Media campaign cautions consumers about "anti-aging" hormone supplementsApril 1, 1997
NIA Press Office | 301-496-1752 | firstname.lastname@example.org
The National Institute on Aging (NIA), part of the National Institutes of Health, is launching an education effort urging consumers to use caution when it comes to "anti-aging" hormone supplements that have become popular recently. Consumers can call 1-800-222-2225 to order a free NIA fact sheet about hormone supplements. The NIA also is releasing television announcements encouraging consumers to call the toll-free number.
Contrary to popular claims, none of the supplements described in the fact sheet, including melatonin, DHEA (dehydroepiandrosterone), human growth hormone (hGH), testosterone, and estrogen, has been shown to prevent or reverse aging. Research ultimately may reveal important health benefits from some of the supplements, in addition to those already confirmed. But, in the meantime, scientists are concerned about the dangerous side effects associated with some of the supplements, and about the possibility of undiscovered health risks.
Consumers can buy DHEA and melatonin over the counter, resulting in widespread use unsupervised by physicians. Part of the scientists' concern stems from the fact that research on melatonin and DHEA, and of unconventional "anti-aging" uses of other, more well-established hormone supplements, is relatively new. With the exception of testosterone and estrogen, researchers have not had time to complete the carefully controlled, long-term studies that are needed to show how these hormone supplements affect people over time.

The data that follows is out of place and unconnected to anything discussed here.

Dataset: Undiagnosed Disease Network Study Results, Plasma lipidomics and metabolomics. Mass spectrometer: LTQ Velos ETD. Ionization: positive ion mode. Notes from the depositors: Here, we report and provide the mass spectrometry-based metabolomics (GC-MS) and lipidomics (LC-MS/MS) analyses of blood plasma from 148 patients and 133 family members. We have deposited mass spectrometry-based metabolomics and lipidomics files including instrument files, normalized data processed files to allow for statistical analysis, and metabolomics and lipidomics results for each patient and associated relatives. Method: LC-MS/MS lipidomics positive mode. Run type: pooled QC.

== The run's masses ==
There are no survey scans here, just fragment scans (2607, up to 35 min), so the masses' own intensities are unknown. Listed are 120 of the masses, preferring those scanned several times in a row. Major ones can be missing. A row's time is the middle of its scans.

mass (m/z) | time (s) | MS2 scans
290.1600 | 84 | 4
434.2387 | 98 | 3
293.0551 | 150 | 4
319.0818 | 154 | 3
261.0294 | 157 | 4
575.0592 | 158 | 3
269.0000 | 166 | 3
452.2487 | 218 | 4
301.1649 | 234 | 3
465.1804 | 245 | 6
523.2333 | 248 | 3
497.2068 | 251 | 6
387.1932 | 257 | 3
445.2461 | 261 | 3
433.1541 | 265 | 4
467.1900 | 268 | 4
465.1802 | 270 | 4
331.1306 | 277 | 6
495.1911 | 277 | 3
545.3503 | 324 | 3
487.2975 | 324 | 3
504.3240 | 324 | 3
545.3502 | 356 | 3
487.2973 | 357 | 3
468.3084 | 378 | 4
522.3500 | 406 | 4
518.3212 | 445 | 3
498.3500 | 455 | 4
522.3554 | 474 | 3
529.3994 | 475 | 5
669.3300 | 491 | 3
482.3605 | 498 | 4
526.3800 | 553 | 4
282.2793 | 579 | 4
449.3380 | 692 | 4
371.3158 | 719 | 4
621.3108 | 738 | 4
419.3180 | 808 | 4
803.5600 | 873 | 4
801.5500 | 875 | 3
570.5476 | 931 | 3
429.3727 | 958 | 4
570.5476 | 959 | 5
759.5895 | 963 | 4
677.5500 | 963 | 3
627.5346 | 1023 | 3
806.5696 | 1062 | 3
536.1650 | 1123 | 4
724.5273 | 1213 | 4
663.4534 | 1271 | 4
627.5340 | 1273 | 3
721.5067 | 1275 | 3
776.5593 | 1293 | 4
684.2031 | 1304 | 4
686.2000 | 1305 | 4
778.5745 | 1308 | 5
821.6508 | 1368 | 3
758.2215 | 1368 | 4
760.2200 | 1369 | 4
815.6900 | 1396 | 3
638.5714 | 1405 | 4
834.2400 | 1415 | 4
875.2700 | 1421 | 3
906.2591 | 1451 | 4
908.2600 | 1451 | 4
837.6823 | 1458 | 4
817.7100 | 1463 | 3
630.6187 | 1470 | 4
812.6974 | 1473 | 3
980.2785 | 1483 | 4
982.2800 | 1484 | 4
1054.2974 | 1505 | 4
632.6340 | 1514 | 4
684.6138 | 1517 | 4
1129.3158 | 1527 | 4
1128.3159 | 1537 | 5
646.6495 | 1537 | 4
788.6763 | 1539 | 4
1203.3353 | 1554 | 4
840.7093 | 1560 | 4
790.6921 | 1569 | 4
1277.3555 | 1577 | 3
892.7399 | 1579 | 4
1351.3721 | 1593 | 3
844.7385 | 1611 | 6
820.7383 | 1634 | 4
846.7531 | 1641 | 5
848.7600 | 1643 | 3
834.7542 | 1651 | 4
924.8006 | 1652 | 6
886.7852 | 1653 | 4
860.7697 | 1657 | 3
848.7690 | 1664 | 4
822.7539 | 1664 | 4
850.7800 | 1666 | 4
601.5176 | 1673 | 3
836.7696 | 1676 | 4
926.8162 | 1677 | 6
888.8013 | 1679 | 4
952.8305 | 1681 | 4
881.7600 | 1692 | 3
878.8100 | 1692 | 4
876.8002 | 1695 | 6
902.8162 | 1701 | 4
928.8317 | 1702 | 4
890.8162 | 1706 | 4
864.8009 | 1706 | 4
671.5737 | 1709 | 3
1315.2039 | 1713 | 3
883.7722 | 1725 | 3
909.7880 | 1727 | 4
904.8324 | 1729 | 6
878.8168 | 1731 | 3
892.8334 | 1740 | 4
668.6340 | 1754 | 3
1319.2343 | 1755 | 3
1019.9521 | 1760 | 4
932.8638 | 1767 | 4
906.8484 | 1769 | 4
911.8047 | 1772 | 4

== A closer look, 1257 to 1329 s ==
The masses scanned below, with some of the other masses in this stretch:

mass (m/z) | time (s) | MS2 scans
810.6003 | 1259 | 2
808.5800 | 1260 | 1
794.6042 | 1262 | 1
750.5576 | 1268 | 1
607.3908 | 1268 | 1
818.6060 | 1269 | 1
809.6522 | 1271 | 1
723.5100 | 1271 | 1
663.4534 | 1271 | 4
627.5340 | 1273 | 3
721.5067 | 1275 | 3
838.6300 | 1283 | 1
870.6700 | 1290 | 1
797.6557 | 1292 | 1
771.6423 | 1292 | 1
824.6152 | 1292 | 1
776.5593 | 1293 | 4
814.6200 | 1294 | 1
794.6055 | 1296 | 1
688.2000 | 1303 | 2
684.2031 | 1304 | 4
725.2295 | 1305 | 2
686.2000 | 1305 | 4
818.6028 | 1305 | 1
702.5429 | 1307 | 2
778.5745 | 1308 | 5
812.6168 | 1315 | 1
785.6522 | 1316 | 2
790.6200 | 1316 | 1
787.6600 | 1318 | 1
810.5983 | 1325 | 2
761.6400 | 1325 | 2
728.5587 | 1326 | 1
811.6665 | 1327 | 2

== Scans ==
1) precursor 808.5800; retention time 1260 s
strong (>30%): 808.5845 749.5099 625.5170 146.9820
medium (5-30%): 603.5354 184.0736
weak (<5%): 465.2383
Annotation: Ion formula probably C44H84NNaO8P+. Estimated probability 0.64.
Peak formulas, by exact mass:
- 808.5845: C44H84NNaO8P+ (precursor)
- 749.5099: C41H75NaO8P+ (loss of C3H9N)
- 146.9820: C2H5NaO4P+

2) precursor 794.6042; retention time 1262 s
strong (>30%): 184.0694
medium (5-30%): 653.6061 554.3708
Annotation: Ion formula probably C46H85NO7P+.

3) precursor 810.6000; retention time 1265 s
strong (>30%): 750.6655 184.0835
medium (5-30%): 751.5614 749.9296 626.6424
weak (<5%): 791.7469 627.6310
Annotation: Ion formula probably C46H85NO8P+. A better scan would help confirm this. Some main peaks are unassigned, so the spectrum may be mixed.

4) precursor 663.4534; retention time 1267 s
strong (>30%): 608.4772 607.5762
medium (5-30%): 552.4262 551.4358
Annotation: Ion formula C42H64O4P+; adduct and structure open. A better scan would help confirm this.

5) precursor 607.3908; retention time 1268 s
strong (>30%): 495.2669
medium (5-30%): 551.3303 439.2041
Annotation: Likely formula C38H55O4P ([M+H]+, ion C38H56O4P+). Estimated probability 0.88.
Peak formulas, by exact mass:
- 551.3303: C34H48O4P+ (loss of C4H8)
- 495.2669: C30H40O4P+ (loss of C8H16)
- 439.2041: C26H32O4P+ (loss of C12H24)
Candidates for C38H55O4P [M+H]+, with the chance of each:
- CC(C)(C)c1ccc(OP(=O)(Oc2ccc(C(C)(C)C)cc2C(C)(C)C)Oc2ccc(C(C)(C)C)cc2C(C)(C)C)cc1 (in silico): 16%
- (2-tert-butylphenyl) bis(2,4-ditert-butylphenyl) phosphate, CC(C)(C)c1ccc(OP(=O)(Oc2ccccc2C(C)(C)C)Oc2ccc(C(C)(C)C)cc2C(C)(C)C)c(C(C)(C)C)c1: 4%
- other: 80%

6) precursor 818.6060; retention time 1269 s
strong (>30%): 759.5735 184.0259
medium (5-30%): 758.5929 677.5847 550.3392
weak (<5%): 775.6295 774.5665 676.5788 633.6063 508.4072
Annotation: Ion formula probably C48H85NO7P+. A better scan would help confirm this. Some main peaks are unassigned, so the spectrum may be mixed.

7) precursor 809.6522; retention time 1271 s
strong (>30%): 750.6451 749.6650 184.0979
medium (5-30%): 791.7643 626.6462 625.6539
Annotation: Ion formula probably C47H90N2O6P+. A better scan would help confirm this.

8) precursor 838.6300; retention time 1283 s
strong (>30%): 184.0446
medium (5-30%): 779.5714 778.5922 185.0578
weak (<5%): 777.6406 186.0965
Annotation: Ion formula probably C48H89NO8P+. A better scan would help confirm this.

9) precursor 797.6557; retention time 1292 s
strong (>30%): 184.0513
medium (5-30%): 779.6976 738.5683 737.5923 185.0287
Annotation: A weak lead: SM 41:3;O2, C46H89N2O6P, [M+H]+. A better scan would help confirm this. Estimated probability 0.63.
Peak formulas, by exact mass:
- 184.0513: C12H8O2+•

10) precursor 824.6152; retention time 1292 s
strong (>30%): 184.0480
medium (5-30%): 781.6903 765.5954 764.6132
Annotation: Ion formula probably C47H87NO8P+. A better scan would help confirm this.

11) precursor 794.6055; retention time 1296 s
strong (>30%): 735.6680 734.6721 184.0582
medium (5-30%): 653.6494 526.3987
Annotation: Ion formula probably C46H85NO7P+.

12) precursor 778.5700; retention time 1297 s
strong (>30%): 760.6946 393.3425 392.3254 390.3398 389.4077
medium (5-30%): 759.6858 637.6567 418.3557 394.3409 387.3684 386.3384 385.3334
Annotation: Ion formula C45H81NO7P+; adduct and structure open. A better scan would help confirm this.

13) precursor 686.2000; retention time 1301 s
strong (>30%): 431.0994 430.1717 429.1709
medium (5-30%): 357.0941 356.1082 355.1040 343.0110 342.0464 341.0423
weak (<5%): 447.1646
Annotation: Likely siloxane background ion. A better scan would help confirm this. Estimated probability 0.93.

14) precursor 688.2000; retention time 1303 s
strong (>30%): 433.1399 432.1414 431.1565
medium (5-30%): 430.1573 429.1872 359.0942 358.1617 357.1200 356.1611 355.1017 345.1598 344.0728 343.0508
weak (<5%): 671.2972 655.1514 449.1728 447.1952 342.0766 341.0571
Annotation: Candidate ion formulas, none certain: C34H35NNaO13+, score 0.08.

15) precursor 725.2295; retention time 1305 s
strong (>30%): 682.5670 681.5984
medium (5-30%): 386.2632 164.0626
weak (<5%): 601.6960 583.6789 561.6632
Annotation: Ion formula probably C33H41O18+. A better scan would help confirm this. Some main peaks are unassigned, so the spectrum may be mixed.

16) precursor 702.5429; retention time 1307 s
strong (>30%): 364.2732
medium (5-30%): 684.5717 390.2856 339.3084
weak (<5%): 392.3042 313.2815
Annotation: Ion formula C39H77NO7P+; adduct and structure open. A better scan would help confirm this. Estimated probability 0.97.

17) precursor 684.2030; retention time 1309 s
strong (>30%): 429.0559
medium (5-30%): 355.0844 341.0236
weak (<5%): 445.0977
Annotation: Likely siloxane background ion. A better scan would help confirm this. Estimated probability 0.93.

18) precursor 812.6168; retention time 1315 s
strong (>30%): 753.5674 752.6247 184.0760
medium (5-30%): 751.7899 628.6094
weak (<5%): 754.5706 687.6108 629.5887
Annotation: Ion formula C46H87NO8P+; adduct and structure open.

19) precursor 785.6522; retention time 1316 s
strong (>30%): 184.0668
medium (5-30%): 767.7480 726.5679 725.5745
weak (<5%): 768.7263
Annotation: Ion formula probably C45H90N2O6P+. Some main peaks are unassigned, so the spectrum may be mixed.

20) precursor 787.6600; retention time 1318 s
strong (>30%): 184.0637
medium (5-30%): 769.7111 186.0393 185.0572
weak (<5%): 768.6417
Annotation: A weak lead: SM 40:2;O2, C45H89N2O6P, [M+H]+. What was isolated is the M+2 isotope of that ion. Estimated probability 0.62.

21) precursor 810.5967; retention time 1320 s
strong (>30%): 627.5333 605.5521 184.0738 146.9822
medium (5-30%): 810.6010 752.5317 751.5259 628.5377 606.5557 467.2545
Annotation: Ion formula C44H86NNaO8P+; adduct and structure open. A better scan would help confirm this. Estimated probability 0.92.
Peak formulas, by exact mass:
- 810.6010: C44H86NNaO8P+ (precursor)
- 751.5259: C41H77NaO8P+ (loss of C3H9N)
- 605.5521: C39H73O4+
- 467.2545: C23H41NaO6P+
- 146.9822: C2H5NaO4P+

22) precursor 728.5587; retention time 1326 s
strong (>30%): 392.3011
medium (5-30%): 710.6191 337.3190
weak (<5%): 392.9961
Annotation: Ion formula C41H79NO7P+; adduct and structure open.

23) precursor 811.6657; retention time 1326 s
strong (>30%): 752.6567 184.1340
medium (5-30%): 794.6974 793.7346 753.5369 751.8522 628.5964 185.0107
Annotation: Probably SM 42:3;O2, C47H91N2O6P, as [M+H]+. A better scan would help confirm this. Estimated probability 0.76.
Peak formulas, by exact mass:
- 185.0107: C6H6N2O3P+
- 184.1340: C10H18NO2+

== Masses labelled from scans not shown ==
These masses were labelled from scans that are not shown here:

Testosterone, estrogen, and hGH are available by prescription only, and in cases of genuine deficiency, have been shown to confer important health benefits when taken under a doctor's supervision. However, unsupervised use of any hormone supplement can lead to health problems.
DHEA supplements may affect the body in some of the same ways as testosterone and estrogen. Research has demonstrated that melatonin supplements can, under certain circumstances, affect the body's sleep/wake cycle to enhance sleep.
Hormones are powerful chemicals produced by glands. Whether made internally by glands or taken externally as supplements, hormones enter the bloodstream and travel throughout the body. Tiny amounts of hormones may have far-reaching effects. Several NIA-funded studies of hormone supplements are under way.
In addition to the new fact sheet, other NIA publications on aging-related topics are available through the same toll-free number, 1-800-222-2225, and on the NIA home page (www.nia.nih.gov).
The NIA leads the Federal effort supporting medical and social research on aging and the special needs of older people.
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